My research on technology for development has taken me literally around the globe. I’ve had the opportunity to visit numerous schools and speak with many teachers, principals, administrators, bureaucrats, ministers, and parents. One point of view that, to me, seems to be universal is the desire to get computers into schools. People see such technology as having the possibility to improve educational opportunities for their children, and for the youth in their village/region/country. This may not be their first development priority, but it is a priority nonetheless, with overwhelming support.
The majority of schools I’ve visited look somewhat like the pictures above: the infrastructure is basic, to say the least, and they lack the most fundamental infrastructural component necessary for using computers in the schools: electricity. There is no possibility of an electrical grid that their government is going to build. No outlets in the wall. Some schools lack desks and tables as well. But the lack of electricity presents a more complicated hurdle for these schools, if they are to get computers.
In the absence of a grid, there are other possibilities for powering computers. Generators are the most common method for providing off-grid electricity, at least that I’ve seen, across the developing world. Unfortunately, the gas or diesel to power the generators tends to be extremely expensive in developing world locations, and the generators tend to pollute. So what about renewable energy? Wind and hydro power are not feasible in all locations. Solar, on the other hand, is far more widely applicable. Most locations across the globe can harness the sun’s energy through solar panels to create electricity. (Germany, the current world leader in solar power, on average, has more cloudy days than sunny in a year!)
Yet systems for creating solar power, up to now, have not been a simple proposition. Solar systems require quite a bit of technical knowledge and comprehension (How much energy do we need to generate? How does that translate into watts? How much energy will be lost in the conversion process? How many days do we need to calculate that the system should keep running in case of clouds, etc.? What percentage do we want the lead acid batteries to discharge every day—and thus how large do they need to be?) Not to mention the number of components involved in setting up a system (panels, wiring, charge controller, storage batteries, inverter, etc.) and the fact that they are rarely—perhaps never—sold all together. (Which are the best brands for each component? Where do I order them? How do I know if they’ll be able to ship to Timbuktu? When there’s a war going on nearby…) If one isn’t a solar expert, or doesn’t have one on staff, where do you even make a start at answering any or all of these questions?
We have been working to simplify the solar powering part of the system down to the bare minimum of complexity; to create a plug-and-play solar solution for powering computer labs in schools in off-grid locations where infrastructure is limited, and the prospects of a solar expert on-site are slim-to-none.
We came up with the Solar-Computer-Lab-in-a-Box. It includes:
- 6 Intel Classmate laptops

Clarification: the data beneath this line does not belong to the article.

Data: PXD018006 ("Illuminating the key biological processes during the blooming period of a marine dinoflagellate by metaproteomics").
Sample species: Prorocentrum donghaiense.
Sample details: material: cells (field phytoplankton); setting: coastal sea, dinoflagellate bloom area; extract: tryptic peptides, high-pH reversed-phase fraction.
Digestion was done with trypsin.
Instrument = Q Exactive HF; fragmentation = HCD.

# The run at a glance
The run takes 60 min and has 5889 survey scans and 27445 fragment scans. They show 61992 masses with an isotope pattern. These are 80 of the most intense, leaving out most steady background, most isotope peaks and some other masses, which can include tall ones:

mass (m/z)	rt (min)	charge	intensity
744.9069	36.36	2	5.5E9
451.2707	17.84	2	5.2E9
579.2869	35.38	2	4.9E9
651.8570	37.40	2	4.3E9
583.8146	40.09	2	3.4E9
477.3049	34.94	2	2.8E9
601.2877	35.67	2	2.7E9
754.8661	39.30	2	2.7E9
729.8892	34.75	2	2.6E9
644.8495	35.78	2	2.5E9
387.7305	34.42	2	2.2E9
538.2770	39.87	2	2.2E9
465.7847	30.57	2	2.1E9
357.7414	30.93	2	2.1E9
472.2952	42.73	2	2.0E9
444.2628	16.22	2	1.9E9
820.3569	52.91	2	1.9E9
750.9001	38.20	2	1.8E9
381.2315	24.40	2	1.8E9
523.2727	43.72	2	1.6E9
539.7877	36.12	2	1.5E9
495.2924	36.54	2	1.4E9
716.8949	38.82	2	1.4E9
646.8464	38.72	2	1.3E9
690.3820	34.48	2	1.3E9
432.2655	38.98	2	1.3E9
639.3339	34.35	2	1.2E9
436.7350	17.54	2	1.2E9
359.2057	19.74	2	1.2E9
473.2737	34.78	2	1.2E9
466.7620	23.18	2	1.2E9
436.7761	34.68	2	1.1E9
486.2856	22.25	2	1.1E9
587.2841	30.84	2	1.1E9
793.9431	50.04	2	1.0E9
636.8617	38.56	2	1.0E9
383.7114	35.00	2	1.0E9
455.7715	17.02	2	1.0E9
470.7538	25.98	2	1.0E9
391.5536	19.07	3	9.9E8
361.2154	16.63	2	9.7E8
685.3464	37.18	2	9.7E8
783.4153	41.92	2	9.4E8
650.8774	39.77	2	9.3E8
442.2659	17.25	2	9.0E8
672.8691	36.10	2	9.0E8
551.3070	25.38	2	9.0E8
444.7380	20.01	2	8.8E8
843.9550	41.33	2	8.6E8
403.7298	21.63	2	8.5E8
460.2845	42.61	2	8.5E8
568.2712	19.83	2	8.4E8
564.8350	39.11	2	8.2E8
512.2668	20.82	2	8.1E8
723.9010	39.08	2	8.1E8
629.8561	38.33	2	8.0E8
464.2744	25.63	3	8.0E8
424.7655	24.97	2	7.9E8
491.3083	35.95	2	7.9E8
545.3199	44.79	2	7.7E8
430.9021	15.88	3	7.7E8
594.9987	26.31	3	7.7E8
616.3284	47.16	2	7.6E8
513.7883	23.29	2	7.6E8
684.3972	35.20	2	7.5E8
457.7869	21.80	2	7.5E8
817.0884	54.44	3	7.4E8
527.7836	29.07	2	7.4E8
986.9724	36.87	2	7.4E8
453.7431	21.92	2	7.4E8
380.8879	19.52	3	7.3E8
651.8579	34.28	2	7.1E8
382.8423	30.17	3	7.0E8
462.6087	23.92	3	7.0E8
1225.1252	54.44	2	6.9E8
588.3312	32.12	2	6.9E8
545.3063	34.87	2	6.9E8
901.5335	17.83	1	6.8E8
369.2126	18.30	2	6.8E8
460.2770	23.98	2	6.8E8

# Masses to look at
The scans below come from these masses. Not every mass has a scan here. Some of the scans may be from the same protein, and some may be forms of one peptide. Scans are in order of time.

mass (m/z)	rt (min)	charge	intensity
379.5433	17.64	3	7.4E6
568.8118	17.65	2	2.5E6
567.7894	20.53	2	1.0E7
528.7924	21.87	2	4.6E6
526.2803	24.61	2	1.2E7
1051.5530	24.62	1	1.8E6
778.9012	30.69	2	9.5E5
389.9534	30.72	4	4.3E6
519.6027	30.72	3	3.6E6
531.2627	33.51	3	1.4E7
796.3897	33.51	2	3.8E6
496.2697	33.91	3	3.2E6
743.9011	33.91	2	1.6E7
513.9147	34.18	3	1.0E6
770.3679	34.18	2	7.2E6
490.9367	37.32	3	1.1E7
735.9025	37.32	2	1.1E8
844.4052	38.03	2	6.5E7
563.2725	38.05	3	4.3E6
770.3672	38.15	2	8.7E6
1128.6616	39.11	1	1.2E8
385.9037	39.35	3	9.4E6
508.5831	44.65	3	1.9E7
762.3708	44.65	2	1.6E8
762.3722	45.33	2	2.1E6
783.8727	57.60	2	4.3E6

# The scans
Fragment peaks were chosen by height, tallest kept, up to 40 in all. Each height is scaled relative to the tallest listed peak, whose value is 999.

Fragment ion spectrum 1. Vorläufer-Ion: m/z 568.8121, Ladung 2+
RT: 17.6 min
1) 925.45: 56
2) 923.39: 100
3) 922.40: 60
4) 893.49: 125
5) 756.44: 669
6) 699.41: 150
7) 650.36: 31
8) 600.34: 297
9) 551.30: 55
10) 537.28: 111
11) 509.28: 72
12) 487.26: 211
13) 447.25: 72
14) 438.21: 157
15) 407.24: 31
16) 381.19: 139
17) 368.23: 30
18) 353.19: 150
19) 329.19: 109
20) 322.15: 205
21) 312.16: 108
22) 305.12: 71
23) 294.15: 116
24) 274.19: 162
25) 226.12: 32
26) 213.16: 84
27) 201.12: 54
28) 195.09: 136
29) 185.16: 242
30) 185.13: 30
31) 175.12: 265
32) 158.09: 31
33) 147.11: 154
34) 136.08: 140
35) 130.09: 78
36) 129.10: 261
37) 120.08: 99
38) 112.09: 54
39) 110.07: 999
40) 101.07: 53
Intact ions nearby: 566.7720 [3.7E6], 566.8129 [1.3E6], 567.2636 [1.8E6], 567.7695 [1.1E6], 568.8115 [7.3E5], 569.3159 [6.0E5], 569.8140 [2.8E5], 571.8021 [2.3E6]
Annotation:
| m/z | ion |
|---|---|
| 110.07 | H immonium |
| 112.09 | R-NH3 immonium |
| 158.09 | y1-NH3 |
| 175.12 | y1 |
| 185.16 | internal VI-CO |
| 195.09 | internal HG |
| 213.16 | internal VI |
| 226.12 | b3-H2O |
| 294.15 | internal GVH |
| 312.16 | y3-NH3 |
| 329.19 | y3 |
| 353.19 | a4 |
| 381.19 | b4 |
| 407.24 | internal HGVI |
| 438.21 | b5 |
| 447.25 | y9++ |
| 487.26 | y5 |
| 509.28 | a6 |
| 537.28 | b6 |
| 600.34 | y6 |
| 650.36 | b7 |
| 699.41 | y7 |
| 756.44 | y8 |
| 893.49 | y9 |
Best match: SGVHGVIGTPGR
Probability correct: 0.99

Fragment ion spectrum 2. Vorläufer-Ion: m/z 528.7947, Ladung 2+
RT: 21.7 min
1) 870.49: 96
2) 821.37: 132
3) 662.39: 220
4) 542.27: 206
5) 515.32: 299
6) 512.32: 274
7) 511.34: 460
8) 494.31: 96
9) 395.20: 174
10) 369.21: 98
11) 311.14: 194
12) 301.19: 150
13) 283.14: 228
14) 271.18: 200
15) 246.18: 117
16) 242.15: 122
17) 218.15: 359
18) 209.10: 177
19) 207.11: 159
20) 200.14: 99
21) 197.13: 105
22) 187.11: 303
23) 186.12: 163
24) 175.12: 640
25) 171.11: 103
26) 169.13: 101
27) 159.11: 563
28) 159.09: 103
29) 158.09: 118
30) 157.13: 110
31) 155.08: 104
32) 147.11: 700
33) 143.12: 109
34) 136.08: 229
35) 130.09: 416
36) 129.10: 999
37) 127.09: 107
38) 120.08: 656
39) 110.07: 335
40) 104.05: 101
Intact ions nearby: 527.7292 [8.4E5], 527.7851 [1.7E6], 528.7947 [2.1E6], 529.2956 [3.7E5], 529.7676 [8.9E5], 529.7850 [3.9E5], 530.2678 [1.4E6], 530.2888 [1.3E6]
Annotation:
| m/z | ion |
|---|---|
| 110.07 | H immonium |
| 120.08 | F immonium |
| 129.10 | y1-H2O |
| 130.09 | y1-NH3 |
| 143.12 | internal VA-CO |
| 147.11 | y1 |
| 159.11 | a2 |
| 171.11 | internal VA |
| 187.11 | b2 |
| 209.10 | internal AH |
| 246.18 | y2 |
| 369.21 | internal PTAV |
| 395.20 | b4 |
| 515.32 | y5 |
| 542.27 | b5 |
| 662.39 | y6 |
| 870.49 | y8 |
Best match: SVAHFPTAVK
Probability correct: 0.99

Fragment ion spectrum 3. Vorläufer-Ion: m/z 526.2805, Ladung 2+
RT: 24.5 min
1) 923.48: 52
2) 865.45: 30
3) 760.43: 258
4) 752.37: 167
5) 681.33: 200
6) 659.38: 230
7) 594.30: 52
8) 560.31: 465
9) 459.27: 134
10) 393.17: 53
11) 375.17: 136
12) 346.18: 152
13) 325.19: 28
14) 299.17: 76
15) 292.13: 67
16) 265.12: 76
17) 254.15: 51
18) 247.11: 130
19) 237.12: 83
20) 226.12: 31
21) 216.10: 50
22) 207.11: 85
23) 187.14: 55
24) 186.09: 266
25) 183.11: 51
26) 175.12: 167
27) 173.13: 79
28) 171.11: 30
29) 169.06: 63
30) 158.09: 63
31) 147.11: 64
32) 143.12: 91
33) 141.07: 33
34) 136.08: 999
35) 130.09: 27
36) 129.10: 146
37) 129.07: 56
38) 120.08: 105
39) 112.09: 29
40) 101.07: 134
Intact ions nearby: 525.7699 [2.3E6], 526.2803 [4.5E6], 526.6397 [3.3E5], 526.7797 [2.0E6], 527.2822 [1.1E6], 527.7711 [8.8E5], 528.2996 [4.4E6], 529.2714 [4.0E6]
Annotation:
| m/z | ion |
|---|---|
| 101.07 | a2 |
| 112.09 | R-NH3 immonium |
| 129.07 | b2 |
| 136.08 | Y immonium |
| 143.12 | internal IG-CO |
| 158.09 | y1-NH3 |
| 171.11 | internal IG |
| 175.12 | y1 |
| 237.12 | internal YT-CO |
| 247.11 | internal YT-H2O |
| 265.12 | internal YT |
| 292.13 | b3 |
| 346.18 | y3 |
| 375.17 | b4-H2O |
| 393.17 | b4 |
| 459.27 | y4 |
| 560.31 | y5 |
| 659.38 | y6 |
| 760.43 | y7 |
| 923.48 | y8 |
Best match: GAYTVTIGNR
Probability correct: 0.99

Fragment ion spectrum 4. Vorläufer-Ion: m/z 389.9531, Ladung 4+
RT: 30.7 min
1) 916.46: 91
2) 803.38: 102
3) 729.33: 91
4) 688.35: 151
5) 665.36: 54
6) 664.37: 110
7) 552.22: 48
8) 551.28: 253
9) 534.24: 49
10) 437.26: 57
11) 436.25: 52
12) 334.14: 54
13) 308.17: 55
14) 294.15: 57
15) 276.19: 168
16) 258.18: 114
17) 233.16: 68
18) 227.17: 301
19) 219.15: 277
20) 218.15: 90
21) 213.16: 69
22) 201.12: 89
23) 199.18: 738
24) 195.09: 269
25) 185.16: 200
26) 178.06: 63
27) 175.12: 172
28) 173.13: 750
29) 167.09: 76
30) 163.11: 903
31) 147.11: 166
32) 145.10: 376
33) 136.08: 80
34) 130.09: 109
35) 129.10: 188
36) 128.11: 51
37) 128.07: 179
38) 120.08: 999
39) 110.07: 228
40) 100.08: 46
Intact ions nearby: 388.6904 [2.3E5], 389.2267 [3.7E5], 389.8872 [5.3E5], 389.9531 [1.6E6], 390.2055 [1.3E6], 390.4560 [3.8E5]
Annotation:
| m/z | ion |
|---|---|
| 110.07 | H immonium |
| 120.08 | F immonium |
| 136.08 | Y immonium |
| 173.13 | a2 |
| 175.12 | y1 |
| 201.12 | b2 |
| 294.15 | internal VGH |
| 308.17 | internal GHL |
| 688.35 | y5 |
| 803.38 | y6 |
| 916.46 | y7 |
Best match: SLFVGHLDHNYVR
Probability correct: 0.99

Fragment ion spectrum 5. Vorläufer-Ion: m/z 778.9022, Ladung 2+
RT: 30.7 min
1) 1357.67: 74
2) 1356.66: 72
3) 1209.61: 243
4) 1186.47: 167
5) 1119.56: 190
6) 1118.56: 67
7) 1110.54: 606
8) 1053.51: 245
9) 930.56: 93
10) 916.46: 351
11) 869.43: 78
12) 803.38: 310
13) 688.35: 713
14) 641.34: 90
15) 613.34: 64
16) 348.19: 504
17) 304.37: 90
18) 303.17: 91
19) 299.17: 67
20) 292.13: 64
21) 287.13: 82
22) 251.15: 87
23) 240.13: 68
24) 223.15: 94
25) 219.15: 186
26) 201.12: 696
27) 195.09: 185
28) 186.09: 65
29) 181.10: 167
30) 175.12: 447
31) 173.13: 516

- 2 x 85 watt solar panels
- Charge Controller
- Comes pre-wired
- The shipping box transforms into the workstation table
- This is a modular, turnkey, all-in-one, plug-and-play solution!
- It can be set up in a couple of hours, using minimal tools, by a non-solar expert.
- The boxes fit 4-to-a-pallet, to minimize shipping costs.
- The system is Direct Current (DC)-only. The panels generate DC power, and the laptops run on DC power: there is no need to convert the electricity to AC and lose energy in the process or include an extra piece of hardware (the inverter) which is usually the first component in a solar system that fails, anyway!
- There are no additional batteries besides those in the laptops.
- All component parts except the Charge Controller are off-the-shelf, which is a conscious choice to enable ease of replacement. Our team has had to build the charge controller, because no one else out there is making one that does what we needed it to do.
- Mobile phones can be charged through the USB drives in the laptops.
This solution also addresses some key concerns:
- Teachers and administrators I’ve spoken with want computer labs in their schools: so they know that the computers will be there and they can plan their lessons accordingly (as opposed to when laptops are allowed to be brought home and rarely or never make it back to school, and/or are broken at an alarmingly high rate).
- One technician can suffice for a given school, to maintain the system, and possibly to assist the teachers in using/learning the technology.
- The solution is not targeted/marketed at schools themselves, but at the organizations that are responsible for managing the schools: Governments and Non-Governmental Organizations (NGOs): Ministries of Education and Faith-Based Organizations, for example, that support, fund, manage, and run schools. This means that these organizations are responsible for financially supporting the maintenance of the technology, but even more importantly perhaps, they are responsible for training and supporting the teachers—their employees!—how to use this technology that the vast majority will never have used before.
I have been leading an entrepreneurial course at IIT for the past semester that has worked on designing and building a prototype of our Solar-Computer-Lab-in-a-Box. We made our first model in time to be displayed for our university’s IPRO Day in April 2012. Here’s a link to our website: Solarcubed.org
Our second model has just been finished. We spoke about our product at TechWeek in Chicago yesterday (June 23).
Stay tuned for the next post, to learn about our first deployment in the field.